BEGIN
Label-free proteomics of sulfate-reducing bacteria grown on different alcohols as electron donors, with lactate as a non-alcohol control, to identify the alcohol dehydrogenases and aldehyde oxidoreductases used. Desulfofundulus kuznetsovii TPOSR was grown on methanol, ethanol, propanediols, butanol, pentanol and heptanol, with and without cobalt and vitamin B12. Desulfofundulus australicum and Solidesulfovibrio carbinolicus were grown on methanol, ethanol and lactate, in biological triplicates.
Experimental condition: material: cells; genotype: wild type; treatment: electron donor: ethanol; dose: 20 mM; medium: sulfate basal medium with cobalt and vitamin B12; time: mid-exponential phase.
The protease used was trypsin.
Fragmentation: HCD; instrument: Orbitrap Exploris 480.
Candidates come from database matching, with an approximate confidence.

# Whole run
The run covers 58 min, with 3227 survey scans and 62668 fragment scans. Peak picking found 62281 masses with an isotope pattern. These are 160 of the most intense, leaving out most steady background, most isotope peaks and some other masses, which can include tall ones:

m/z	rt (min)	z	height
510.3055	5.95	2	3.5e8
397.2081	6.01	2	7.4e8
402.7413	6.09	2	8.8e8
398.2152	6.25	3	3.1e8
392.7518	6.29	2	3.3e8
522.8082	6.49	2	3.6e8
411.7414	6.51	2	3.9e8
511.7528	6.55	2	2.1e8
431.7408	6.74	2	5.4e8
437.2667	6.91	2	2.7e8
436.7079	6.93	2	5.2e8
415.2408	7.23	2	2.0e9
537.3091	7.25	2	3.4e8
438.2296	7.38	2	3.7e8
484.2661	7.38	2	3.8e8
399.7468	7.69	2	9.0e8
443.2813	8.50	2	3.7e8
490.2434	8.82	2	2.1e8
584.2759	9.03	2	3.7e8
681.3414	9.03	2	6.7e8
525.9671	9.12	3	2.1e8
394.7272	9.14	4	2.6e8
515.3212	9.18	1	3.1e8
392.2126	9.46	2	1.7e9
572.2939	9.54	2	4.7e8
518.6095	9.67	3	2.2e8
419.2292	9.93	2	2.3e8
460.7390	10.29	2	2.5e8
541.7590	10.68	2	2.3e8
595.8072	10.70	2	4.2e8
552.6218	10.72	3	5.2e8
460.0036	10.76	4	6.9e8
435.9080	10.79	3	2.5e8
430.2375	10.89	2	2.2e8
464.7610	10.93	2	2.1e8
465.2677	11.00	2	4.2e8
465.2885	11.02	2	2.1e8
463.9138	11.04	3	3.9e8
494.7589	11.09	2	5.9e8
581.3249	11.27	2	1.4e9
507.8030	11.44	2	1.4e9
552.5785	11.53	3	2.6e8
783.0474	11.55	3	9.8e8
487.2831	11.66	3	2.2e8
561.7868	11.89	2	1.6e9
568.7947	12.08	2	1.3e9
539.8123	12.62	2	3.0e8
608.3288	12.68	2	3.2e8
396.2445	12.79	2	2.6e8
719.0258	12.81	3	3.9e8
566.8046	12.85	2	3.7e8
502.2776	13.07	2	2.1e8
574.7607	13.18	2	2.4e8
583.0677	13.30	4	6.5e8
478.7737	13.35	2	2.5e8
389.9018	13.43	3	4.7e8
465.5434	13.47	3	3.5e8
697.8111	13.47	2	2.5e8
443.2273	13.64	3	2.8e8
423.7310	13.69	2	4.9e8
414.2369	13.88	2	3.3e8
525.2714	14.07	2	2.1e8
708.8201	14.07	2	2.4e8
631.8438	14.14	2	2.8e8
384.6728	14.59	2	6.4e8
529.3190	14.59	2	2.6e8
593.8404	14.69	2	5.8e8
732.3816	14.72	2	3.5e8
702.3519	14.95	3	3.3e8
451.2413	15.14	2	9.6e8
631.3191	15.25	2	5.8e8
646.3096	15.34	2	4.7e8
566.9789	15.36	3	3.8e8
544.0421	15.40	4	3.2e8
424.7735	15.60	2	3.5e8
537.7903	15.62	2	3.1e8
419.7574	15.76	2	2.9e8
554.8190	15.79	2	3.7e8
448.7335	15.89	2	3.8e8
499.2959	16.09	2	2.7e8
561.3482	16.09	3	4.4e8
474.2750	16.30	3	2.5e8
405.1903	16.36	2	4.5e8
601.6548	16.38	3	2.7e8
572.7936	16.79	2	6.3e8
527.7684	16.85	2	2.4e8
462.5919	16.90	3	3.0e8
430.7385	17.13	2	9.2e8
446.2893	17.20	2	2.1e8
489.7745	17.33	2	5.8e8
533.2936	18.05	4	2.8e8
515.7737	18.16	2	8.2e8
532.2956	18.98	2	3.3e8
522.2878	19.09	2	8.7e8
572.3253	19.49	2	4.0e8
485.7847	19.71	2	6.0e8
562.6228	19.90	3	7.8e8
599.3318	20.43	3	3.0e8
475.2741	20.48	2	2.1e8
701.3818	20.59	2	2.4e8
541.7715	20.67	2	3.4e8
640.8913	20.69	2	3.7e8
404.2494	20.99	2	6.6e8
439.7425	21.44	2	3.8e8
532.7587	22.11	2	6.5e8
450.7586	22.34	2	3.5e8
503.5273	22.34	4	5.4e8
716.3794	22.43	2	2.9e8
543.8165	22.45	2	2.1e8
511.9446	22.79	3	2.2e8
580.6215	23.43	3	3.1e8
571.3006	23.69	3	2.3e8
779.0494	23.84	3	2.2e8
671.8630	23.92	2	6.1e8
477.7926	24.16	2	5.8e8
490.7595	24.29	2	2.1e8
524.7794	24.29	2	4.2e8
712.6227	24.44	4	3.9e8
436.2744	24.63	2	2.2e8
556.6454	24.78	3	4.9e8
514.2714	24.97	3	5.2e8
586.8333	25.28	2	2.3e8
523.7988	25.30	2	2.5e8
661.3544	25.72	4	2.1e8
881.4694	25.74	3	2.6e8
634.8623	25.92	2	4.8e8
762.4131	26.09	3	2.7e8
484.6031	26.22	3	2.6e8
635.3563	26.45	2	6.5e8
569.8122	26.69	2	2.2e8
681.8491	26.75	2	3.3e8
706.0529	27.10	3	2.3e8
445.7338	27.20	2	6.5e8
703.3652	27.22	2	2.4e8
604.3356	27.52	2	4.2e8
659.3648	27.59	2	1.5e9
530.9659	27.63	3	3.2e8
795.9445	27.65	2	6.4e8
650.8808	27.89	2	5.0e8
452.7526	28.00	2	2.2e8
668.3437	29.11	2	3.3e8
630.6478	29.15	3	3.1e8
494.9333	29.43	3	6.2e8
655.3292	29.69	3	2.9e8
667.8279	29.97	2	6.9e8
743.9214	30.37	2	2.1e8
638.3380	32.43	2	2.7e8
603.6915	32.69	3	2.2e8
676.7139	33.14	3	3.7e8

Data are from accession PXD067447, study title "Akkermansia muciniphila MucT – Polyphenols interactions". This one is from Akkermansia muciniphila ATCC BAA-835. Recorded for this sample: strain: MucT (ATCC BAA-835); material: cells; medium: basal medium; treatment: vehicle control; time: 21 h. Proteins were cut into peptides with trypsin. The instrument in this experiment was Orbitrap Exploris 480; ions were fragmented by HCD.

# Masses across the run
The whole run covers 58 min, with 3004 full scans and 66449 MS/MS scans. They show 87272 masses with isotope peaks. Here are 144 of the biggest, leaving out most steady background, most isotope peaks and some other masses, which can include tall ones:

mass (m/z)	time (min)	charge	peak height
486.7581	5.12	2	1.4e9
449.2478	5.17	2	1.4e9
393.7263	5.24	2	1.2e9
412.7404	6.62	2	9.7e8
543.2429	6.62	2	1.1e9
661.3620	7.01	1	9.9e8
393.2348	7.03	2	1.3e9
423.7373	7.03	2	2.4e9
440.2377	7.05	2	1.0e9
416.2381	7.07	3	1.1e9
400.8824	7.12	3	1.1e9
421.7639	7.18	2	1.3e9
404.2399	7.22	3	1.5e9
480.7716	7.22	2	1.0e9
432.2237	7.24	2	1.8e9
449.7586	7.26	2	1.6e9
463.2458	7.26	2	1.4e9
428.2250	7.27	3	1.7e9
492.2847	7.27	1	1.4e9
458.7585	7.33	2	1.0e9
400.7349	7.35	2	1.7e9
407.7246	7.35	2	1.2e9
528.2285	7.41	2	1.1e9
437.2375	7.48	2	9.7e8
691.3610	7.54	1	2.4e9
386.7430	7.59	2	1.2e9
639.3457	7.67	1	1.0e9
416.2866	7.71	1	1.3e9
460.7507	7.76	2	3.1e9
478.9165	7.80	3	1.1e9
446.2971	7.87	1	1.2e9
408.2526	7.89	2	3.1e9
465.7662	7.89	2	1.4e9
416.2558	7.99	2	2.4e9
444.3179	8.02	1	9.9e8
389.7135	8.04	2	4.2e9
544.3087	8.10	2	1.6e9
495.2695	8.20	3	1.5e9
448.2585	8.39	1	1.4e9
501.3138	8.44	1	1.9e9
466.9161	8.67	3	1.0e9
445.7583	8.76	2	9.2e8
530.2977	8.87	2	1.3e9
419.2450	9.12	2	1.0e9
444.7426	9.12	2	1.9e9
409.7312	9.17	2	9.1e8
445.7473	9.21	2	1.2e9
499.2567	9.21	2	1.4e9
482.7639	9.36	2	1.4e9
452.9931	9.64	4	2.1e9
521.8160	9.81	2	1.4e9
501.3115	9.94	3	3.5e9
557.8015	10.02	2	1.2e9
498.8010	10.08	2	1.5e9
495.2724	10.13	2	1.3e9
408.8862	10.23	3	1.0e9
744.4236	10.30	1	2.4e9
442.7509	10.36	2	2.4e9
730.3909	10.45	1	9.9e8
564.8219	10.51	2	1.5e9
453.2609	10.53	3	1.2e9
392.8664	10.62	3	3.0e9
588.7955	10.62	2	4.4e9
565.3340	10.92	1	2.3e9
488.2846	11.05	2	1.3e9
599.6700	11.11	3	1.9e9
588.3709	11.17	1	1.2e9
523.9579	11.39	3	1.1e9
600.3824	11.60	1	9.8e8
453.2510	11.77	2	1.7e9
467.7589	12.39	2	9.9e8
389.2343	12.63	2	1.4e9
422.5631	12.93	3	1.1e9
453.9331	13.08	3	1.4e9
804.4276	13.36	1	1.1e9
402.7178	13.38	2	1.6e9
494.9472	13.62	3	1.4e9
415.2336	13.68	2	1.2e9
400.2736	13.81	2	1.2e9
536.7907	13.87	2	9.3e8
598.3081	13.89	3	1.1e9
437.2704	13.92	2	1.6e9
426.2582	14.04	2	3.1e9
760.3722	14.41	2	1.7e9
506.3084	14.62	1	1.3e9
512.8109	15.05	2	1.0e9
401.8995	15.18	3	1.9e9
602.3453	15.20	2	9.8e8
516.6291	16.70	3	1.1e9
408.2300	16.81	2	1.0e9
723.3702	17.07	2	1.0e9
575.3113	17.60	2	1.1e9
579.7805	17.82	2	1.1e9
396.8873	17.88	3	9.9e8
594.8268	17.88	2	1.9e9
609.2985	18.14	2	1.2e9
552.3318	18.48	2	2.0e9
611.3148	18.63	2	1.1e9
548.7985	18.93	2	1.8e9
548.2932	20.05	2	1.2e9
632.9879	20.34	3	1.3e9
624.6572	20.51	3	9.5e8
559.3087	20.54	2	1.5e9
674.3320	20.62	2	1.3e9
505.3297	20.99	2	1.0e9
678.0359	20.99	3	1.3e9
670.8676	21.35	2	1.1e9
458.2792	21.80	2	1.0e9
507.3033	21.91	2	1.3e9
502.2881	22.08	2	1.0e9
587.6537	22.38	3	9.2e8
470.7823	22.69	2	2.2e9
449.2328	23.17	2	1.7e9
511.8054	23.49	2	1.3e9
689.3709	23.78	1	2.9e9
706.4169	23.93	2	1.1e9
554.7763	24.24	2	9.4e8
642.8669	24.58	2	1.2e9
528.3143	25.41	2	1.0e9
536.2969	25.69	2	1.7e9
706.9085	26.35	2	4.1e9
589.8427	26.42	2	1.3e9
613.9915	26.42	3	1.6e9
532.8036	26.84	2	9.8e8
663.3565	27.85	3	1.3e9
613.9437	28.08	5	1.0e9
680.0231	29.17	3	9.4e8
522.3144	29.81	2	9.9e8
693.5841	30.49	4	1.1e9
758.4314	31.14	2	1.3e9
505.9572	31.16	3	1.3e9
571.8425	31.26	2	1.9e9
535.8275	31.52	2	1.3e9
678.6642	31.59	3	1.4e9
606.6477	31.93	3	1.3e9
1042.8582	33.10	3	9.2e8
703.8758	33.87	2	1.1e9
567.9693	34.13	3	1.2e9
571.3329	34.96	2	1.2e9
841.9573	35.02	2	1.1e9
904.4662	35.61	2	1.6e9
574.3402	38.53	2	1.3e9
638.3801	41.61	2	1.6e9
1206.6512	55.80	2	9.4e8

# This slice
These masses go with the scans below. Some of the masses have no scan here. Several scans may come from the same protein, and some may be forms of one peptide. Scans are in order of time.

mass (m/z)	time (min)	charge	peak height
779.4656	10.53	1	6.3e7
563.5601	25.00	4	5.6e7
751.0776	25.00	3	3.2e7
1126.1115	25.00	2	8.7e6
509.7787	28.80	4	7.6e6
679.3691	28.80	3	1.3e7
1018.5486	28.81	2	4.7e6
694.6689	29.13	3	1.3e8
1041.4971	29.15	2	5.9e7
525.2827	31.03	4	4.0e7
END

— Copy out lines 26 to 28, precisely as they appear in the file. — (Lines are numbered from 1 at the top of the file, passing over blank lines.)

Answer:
490.2434	8.82	2	2.1e8
584.2759	9.03	2	3.7e8
681.3414	9.03	2	6.7e8